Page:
And in QLD, pharmacists have rejected claims by doctors that they are not equipped to administer vaccines, as proposed in the upcoming trial. QLD health has authorised 100 pharmacies in the state to offer flu vaccines in the lead-up to winter. The Australian Medical Association said pharmacists are not qualified to perform the procedure and are calling for the trial to be cancelled. But QLD pharmacists assert it is a safe and common-sense move that could improve vaccination numbers. President of the AMA Steve Hambleton spoke out against the planned trial yesterday, saying “Immunisation is a clinical service; it should be done in the clinical setting. It’s well done in a general practice. It shouldn’t be done in a room full of toothpaste and toilet paper.” But Professor Lisa Nissen of the Pharmaceutical Association of Australia was quick to respond, “You don’t need a medical degree to give an injection or to manage anaphylaxis; you need to understand what the appropriate management is and pharmacists will have appropriate first aid training, CPR training and management in giving adrenalin and managing that anaphylaxis. So as health professionals, pharmacists will be able to manage that situation.” George Tambassis, president of the Pharmacy Guild of Aus, implores he and his fellow pharmacists are completely capable of administering these vaccines, saying “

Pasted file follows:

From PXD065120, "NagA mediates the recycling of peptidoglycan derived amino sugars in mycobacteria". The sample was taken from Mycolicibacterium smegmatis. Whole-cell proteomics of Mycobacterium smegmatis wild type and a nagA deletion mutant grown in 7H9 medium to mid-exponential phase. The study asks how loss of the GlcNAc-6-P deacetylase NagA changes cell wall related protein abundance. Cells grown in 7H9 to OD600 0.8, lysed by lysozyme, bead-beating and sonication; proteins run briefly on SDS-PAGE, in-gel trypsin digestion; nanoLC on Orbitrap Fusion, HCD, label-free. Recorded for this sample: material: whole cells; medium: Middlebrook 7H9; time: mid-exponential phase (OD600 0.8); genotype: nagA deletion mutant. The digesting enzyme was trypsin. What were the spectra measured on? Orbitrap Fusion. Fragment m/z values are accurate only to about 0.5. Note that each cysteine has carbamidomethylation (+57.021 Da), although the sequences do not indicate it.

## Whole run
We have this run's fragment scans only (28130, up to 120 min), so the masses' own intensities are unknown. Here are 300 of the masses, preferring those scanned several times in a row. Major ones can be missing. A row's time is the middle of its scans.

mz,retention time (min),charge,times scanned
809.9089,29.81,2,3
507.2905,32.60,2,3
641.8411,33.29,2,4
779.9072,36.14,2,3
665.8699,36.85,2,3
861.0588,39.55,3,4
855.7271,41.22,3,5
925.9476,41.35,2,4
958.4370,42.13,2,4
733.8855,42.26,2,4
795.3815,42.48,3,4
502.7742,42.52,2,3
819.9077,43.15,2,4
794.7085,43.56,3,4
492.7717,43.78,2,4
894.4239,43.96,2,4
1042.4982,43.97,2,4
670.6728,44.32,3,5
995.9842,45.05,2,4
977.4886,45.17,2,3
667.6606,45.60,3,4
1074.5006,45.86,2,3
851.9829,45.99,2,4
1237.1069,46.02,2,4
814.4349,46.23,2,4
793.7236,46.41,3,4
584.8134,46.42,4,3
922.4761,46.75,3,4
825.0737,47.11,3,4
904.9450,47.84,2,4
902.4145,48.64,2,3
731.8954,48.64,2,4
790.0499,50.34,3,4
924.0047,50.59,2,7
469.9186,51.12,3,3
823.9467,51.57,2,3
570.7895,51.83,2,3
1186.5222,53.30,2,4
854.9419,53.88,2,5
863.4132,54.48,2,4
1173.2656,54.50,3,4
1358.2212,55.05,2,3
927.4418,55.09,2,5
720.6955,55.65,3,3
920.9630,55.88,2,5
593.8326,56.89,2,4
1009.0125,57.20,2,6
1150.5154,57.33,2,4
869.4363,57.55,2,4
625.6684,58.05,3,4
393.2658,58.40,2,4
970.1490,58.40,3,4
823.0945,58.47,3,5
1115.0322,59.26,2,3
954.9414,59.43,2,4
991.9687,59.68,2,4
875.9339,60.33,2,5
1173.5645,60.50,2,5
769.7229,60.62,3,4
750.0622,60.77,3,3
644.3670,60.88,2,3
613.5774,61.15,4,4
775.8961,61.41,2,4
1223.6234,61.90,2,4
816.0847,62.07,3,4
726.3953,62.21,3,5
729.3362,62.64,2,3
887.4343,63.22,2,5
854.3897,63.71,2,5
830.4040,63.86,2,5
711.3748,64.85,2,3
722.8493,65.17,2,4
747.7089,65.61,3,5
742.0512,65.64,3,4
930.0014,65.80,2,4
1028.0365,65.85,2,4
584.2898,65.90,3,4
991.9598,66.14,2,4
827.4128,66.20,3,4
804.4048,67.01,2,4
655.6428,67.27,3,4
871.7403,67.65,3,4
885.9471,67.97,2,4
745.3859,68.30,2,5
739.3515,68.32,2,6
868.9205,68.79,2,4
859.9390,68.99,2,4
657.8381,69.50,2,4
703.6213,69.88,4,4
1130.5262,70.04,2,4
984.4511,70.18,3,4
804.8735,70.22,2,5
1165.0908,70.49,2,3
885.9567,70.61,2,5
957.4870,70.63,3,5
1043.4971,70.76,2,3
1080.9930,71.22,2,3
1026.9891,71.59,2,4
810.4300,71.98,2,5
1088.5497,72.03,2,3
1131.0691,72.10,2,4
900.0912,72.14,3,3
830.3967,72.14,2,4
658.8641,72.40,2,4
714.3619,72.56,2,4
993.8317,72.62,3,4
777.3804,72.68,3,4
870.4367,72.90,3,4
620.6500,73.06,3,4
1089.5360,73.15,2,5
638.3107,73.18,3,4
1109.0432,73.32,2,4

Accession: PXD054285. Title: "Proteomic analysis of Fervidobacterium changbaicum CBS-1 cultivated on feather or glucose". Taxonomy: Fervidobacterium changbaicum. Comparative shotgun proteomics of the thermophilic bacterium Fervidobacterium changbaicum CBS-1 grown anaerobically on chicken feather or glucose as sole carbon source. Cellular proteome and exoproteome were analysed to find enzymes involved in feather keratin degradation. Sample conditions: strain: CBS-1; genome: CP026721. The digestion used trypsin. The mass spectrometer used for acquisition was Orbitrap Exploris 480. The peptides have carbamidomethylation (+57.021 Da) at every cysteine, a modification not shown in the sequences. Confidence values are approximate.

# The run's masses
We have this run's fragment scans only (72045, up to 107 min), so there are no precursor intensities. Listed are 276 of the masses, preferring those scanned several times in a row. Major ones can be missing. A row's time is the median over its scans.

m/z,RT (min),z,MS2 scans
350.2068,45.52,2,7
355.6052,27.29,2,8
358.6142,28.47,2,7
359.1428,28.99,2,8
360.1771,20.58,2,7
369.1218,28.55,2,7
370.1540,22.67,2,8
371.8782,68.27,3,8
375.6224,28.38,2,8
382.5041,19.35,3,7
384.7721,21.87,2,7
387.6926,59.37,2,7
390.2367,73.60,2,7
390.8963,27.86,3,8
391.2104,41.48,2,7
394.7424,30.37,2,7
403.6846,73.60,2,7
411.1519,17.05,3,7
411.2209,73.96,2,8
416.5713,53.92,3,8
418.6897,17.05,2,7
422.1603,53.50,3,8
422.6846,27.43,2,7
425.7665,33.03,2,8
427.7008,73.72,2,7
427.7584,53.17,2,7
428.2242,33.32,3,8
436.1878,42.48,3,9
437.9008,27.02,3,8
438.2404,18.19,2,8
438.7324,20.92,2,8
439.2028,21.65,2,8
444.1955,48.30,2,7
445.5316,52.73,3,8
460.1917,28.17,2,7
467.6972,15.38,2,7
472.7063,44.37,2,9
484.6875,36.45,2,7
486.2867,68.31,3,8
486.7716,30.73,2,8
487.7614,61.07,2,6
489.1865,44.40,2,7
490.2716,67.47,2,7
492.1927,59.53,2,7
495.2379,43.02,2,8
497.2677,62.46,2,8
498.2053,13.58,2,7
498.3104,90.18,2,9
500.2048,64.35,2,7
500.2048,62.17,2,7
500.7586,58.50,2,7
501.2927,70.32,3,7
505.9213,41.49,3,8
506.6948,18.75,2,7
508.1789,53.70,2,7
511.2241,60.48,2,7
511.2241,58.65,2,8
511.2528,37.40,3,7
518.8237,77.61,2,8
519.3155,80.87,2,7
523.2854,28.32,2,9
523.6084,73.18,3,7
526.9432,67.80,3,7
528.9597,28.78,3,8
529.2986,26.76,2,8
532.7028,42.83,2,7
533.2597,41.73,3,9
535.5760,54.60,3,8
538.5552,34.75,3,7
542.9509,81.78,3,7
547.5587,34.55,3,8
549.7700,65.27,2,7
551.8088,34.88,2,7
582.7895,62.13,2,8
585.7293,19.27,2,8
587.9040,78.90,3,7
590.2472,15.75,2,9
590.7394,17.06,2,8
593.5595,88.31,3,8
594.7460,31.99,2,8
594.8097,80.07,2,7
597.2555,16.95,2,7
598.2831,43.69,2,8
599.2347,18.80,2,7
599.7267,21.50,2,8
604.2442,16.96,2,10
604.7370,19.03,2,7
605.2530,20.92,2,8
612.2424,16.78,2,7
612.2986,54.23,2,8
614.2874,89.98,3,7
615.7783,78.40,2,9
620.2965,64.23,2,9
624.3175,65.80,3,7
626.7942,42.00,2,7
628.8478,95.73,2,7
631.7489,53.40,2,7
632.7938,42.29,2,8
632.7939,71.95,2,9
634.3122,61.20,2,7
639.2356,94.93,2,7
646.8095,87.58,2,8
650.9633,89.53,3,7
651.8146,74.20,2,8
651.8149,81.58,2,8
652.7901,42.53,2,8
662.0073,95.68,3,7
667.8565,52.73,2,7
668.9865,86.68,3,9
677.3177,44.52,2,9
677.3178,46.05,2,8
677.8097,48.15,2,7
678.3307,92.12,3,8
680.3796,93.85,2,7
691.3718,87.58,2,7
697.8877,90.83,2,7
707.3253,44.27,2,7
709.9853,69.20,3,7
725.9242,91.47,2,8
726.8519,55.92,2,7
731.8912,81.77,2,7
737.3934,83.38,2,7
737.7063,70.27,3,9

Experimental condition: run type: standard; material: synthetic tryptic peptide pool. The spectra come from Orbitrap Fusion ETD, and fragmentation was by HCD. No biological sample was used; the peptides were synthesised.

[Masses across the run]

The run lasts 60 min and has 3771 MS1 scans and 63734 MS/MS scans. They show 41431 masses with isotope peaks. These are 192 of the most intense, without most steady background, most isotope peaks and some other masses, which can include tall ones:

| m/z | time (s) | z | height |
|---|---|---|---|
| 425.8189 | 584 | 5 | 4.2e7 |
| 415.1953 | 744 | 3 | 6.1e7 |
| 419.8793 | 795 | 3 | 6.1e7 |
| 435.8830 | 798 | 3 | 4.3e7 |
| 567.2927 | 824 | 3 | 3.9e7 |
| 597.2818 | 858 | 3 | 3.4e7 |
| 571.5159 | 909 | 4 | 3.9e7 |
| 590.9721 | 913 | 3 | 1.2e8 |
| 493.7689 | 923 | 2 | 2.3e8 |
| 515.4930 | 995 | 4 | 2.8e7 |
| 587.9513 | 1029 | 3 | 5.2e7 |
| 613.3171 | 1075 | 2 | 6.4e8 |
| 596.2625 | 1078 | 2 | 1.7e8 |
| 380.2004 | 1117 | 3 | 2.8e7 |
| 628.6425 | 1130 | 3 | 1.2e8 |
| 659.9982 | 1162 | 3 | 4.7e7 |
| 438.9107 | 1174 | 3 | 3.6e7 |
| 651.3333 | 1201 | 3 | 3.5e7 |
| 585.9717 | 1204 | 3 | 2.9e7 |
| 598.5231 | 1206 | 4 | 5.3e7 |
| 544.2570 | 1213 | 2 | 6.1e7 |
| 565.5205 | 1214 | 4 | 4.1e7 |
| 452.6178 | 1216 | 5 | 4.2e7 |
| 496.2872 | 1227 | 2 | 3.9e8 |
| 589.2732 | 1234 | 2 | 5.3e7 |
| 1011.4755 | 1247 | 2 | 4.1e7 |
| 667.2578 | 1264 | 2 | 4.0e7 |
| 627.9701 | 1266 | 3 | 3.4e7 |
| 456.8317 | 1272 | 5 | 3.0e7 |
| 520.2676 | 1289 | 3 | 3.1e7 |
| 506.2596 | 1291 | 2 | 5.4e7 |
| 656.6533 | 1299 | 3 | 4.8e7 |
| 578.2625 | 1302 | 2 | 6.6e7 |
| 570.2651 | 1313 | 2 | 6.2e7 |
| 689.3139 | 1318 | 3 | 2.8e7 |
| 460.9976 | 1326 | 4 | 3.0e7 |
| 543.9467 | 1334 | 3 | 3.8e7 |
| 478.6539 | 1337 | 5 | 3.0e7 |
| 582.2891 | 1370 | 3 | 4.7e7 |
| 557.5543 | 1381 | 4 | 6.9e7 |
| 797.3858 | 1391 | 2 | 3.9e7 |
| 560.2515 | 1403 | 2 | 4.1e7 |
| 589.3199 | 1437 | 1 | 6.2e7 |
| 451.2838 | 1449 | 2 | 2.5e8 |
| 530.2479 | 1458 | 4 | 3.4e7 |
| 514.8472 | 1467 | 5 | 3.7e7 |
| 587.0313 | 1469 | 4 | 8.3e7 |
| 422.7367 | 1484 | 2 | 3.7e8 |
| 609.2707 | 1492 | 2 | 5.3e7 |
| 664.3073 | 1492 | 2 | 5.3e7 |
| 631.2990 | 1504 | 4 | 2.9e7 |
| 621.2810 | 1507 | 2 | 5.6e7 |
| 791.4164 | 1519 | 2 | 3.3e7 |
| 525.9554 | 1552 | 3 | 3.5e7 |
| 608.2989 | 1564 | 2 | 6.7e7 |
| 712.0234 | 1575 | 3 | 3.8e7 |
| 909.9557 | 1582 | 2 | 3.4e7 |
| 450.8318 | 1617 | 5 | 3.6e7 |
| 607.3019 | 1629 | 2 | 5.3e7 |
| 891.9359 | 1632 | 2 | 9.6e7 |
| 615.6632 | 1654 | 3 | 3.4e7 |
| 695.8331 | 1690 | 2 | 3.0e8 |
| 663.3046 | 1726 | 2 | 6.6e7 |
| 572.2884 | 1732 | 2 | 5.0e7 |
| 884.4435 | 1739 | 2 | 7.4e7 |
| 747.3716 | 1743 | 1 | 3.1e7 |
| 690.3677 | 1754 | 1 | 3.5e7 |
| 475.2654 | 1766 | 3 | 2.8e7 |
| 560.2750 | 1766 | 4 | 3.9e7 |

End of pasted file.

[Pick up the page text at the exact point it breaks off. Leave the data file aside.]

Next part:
STEPHANIE SMAIL: George Tambassis is a pharmacist and the national president of the Pharmacy Guild of Australia, and said “We’re a healthcare professional, we certainly understand what the medications are all about and certainly have the background to understand where any side effects or issues that may arise.” He says he and his fellow pharmacists are perfectly capable of taking on the new role. Premier Campbell Newman also voiced his support:
“If you go to New Zealand, to Canterbury for example, the Canterbury health system at Christchurch, you will see far greater involvement by pharmacists, by the paramedics and the ambulances and the GP’s health system is not just about the hospital.”
Sydney scientists claim heart attack breakthrough – by Tom Nightingale